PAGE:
I have been following the story of Marlise Munoz with sadness and horror over the last couple of months.
If you’re not familiar with the story, Marlise Munoz is a woman who died, likely of a pulmonary embolism, and was resuscitated. She was fourteen weeks pregnant when she died, and the hospital decided to keep her on a ventilator due to a misinterpretation of a Texas state law. The law in question states that life sustaining support cannot be removed from a pregnant patient, and the hospital, disregarding Marlise’s wishes and the wishes of her husband, kept the body on a ventilator. The law does not apply in Marlise’s case; since the woman is not alive, she cannot be considered a patient, and the support here is not life sustaining, since she is no longer alive. Even the drafters of the law now say that it is being misapplied; that it was never intended to apply to dead people.
Because, and it is important to be clear on this matter, brain death is death.
What brain death means is that the brain has stopped functioning. The process for confirming this state is rigorous, involving tests and often having to be confirmed by multiple physicians. And while the ventilator may keep the blood oxygenated, and the heart may keep beating, the body is still dead. The heart has its own electrical system that will allow it to keep beating for some time as long as it is supplied with oxygen. With the brain stem no longer stimulating breathing, normally the heart would stop very quickly after the brain dies. When the lungs are artificially inflated with oxygen, this allows the heart to continue beating, but it does not mean that the person is alive. Other vital functions handled by the brain, such as the release of hormones needed for gastric and kidney function, as well as to maintain metabolism and blood pressure. The dead body can no longer maintain the correct temperature, and must be kept warm using blankets or warm IV fluids. But this does not mean that the person is alive. Indeed, with the medical technology that we now have, a corpse could be kept warm and “breathing” for some time; perhaps indefinitely. The hormones needed for continued function can be replaced and the blood pressure can be corrected using medication. But this doesn’t mean that the person is still alive.
Brain death is not the same as a coma, or a persistent vegetative state. This is not the Terri Schiavo case, in which the patient was still alive but unlikely to recover. Brain death is the irreversible cessation of brain function. It is not a prolonged loss of consciousness, nor is it brain damage. Brain death is death.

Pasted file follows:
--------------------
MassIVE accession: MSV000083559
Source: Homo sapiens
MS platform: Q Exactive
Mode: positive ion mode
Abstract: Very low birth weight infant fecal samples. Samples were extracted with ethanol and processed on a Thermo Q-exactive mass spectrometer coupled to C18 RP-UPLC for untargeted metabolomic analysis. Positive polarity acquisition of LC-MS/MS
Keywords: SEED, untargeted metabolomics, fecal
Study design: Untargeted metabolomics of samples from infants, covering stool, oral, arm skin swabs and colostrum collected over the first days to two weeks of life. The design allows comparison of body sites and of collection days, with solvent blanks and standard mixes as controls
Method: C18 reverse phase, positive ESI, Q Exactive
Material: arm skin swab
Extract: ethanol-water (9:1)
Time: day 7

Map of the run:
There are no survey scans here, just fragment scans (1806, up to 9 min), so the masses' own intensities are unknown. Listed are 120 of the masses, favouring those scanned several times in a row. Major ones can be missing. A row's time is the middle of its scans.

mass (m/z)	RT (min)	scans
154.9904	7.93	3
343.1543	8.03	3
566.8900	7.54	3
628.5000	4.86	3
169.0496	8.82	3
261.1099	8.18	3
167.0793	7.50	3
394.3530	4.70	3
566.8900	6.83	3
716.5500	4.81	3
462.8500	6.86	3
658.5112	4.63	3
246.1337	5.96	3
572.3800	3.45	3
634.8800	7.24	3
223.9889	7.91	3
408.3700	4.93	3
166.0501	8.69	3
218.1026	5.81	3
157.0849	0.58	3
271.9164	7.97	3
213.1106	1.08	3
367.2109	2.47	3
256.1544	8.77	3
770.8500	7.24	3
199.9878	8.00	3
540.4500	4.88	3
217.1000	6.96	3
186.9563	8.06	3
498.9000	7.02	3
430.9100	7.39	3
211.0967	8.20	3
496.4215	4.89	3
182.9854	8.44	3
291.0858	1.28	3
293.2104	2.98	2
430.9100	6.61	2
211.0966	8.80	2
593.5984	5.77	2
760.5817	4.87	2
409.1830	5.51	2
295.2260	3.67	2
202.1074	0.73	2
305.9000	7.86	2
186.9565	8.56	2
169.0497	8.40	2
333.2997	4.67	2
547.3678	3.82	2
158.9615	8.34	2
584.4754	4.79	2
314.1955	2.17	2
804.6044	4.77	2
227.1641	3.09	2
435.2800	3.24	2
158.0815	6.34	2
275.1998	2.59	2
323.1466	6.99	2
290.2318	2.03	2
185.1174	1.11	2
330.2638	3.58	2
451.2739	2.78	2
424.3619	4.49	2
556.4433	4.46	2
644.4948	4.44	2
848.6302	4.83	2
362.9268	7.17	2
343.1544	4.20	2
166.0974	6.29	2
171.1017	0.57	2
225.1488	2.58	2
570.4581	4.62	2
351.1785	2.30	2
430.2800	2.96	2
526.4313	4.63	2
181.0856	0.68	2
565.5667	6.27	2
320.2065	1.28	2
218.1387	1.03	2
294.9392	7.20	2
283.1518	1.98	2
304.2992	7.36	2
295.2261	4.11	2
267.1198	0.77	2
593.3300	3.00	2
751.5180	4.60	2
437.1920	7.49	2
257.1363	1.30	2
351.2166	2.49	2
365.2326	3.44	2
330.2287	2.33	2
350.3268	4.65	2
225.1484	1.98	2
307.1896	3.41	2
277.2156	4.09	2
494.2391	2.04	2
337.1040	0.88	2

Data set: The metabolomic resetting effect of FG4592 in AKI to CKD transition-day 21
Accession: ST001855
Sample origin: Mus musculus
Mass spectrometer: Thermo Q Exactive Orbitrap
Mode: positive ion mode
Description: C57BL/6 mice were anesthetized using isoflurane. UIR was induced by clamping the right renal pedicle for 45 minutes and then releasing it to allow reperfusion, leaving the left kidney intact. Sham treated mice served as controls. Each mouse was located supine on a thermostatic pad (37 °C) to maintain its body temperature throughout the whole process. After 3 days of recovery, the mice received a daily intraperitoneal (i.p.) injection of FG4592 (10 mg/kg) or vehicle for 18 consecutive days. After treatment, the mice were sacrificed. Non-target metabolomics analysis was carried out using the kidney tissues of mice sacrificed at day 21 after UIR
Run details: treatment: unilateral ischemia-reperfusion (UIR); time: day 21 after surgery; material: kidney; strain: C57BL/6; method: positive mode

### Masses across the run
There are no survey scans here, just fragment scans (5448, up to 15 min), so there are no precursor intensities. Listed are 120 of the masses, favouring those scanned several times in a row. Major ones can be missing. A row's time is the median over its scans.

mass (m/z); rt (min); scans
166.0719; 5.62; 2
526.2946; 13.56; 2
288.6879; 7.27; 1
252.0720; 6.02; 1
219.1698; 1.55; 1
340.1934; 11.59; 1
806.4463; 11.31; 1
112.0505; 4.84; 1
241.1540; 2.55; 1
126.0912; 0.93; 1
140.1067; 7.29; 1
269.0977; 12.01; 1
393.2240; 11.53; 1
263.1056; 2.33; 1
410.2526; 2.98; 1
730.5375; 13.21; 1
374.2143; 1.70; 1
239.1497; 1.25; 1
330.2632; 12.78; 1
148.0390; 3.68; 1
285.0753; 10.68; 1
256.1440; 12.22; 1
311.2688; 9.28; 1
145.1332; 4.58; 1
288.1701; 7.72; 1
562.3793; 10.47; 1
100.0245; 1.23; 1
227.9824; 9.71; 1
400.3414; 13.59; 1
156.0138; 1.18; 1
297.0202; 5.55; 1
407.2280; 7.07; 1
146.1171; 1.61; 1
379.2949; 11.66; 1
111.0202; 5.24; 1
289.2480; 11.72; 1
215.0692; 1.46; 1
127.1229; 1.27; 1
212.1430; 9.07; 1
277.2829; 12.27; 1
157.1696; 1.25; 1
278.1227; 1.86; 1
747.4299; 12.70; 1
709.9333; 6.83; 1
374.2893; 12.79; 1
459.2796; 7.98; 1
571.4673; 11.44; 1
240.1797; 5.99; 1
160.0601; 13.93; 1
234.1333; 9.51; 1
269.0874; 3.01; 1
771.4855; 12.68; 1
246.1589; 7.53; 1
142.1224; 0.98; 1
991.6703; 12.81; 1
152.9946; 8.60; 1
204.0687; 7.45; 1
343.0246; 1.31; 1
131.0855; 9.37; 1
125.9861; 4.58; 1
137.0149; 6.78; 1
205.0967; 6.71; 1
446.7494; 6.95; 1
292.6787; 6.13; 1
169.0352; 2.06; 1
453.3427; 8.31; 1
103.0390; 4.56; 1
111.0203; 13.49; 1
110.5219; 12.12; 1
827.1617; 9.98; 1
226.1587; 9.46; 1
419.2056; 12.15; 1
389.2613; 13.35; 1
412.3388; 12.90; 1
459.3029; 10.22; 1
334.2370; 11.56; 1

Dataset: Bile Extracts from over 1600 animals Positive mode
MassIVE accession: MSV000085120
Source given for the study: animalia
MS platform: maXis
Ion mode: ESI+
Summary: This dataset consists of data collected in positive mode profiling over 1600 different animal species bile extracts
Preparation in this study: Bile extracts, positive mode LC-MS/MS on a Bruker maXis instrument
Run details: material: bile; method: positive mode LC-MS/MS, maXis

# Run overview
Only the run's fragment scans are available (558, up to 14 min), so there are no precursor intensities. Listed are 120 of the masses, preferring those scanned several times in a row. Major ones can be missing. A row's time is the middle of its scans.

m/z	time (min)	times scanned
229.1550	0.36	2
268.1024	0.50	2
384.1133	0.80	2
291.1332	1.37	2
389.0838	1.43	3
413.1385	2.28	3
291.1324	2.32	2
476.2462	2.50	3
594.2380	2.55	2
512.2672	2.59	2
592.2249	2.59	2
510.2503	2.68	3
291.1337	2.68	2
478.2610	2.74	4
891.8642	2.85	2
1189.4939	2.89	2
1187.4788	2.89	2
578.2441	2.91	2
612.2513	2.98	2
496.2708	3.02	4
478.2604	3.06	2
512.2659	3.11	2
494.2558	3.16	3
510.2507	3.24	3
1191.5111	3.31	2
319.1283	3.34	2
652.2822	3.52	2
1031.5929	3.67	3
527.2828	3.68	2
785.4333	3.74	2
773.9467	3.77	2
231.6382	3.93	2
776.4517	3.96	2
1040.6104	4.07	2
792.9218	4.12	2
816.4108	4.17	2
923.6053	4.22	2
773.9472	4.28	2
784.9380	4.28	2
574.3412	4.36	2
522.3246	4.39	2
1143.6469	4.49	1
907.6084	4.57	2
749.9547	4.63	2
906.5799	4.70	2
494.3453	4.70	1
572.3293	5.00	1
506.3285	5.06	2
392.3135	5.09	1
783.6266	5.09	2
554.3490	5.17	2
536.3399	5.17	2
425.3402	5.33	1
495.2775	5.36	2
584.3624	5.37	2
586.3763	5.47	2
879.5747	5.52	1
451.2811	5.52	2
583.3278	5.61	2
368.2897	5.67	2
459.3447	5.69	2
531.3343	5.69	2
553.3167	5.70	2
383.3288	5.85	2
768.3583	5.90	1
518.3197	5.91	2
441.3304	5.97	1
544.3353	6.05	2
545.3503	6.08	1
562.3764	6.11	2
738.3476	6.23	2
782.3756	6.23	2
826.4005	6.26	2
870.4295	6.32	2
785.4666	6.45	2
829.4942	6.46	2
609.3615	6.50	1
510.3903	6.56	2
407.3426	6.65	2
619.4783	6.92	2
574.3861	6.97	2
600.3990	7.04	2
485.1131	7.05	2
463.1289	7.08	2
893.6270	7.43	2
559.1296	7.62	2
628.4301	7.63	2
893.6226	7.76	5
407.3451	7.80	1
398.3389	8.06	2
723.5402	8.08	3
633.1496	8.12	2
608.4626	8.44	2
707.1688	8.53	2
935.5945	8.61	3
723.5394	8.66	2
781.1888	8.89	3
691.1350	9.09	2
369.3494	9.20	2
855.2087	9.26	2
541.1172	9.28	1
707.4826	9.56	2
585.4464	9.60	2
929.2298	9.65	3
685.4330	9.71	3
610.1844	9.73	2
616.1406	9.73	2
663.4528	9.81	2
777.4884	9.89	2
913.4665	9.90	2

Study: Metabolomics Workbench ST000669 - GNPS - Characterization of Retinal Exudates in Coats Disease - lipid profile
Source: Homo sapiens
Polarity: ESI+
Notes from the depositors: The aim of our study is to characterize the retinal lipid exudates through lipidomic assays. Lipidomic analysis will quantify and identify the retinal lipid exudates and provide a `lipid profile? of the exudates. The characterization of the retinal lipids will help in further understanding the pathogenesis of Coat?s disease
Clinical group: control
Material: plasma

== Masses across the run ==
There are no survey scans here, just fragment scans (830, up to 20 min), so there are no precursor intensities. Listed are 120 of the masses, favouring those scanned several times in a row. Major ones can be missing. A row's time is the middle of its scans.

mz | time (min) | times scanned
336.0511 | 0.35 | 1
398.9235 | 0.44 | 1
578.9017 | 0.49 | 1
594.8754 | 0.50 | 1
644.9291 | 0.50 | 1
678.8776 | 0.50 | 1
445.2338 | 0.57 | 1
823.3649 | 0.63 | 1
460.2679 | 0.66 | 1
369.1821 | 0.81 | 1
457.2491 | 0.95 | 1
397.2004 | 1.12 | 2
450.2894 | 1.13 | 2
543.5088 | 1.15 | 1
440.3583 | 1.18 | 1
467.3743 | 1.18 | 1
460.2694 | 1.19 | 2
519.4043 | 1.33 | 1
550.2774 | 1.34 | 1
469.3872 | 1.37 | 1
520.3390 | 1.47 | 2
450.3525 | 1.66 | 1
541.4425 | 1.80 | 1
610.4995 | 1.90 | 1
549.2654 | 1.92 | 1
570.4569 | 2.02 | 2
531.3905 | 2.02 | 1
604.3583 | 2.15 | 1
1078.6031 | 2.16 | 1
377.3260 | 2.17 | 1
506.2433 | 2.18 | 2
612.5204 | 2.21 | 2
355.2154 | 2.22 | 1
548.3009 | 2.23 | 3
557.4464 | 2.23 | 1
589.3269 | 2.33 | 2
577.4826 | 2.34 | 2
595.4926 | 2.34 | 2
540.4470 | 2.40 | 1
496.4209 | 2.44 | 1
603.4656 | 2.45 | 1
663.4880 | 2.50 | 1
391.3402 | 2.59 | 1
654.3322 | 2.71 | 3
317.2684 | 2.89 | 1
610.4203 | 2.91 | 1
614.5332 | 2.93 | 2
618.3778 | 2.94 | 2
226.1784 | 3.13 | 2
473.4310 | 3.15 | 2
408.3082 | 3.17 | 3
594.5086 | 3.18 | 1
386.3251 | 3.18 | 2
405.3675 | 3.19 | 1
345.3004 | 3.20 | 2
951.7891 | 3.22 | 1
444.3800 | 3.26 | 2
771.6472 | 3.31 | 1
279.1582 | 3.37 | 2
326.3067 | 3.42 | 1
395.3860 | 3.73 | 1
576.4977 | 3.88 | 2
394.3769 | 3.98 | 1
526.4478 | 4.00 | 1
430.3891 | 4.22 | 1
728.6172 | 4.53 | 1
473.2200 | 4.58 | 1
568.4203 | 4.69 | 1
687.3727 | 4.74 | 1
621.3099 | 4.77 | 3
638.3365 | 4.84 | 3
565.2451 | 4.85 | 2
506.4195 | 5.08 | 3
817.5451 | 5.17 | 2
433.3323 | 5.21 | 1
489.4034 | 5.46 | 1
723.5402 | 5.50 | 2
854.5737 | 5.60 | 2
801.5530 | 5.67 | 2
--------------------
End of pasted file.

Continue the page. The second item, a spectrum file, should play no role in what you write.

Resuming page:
Indeed, the body continues to deteriorate when it is dead. Maintaining the body on a ventilator at that point constitutes a high-tech, temporary sort of embalming. It is not and cannot accurately be called “life support,” as there is no longer a life to support. This is why the ability to determine an actual point of death is now so important… otherwise, we could warehouse hundreds, maybe thousands of intubated corpses, just waiting for the body to deteriorate enough that the ventilation and the heating was no longer sufficient to maintain the appearance of living flesh.
Removing a person from a ventilator is a difficult thing; the body may still appear to be alive, and one may feel, in a very visceral, lizard brained way, that the removal of the machines is ending that person’s life. I saw both of my parents removed from ventilators shortly before death; neither were dead at the time, but both were beyond hope of recovery. My father passed almost immediately after support was removed; the cancer had already done so much damage to his body that it was no longer capable of sustaining life. My mother couldn’t breathe well enough to even stay awake, and when the breathing support was removed, she gasped and fought for air for several hours before dying a natural death.
In Marlise Munoz’s case, this would not happen. Because Marlise Munoz is dead, and dead brains no longer stimulate respiration. She would just deflate, and begin to decompose. Because Marlise Munoz is dead.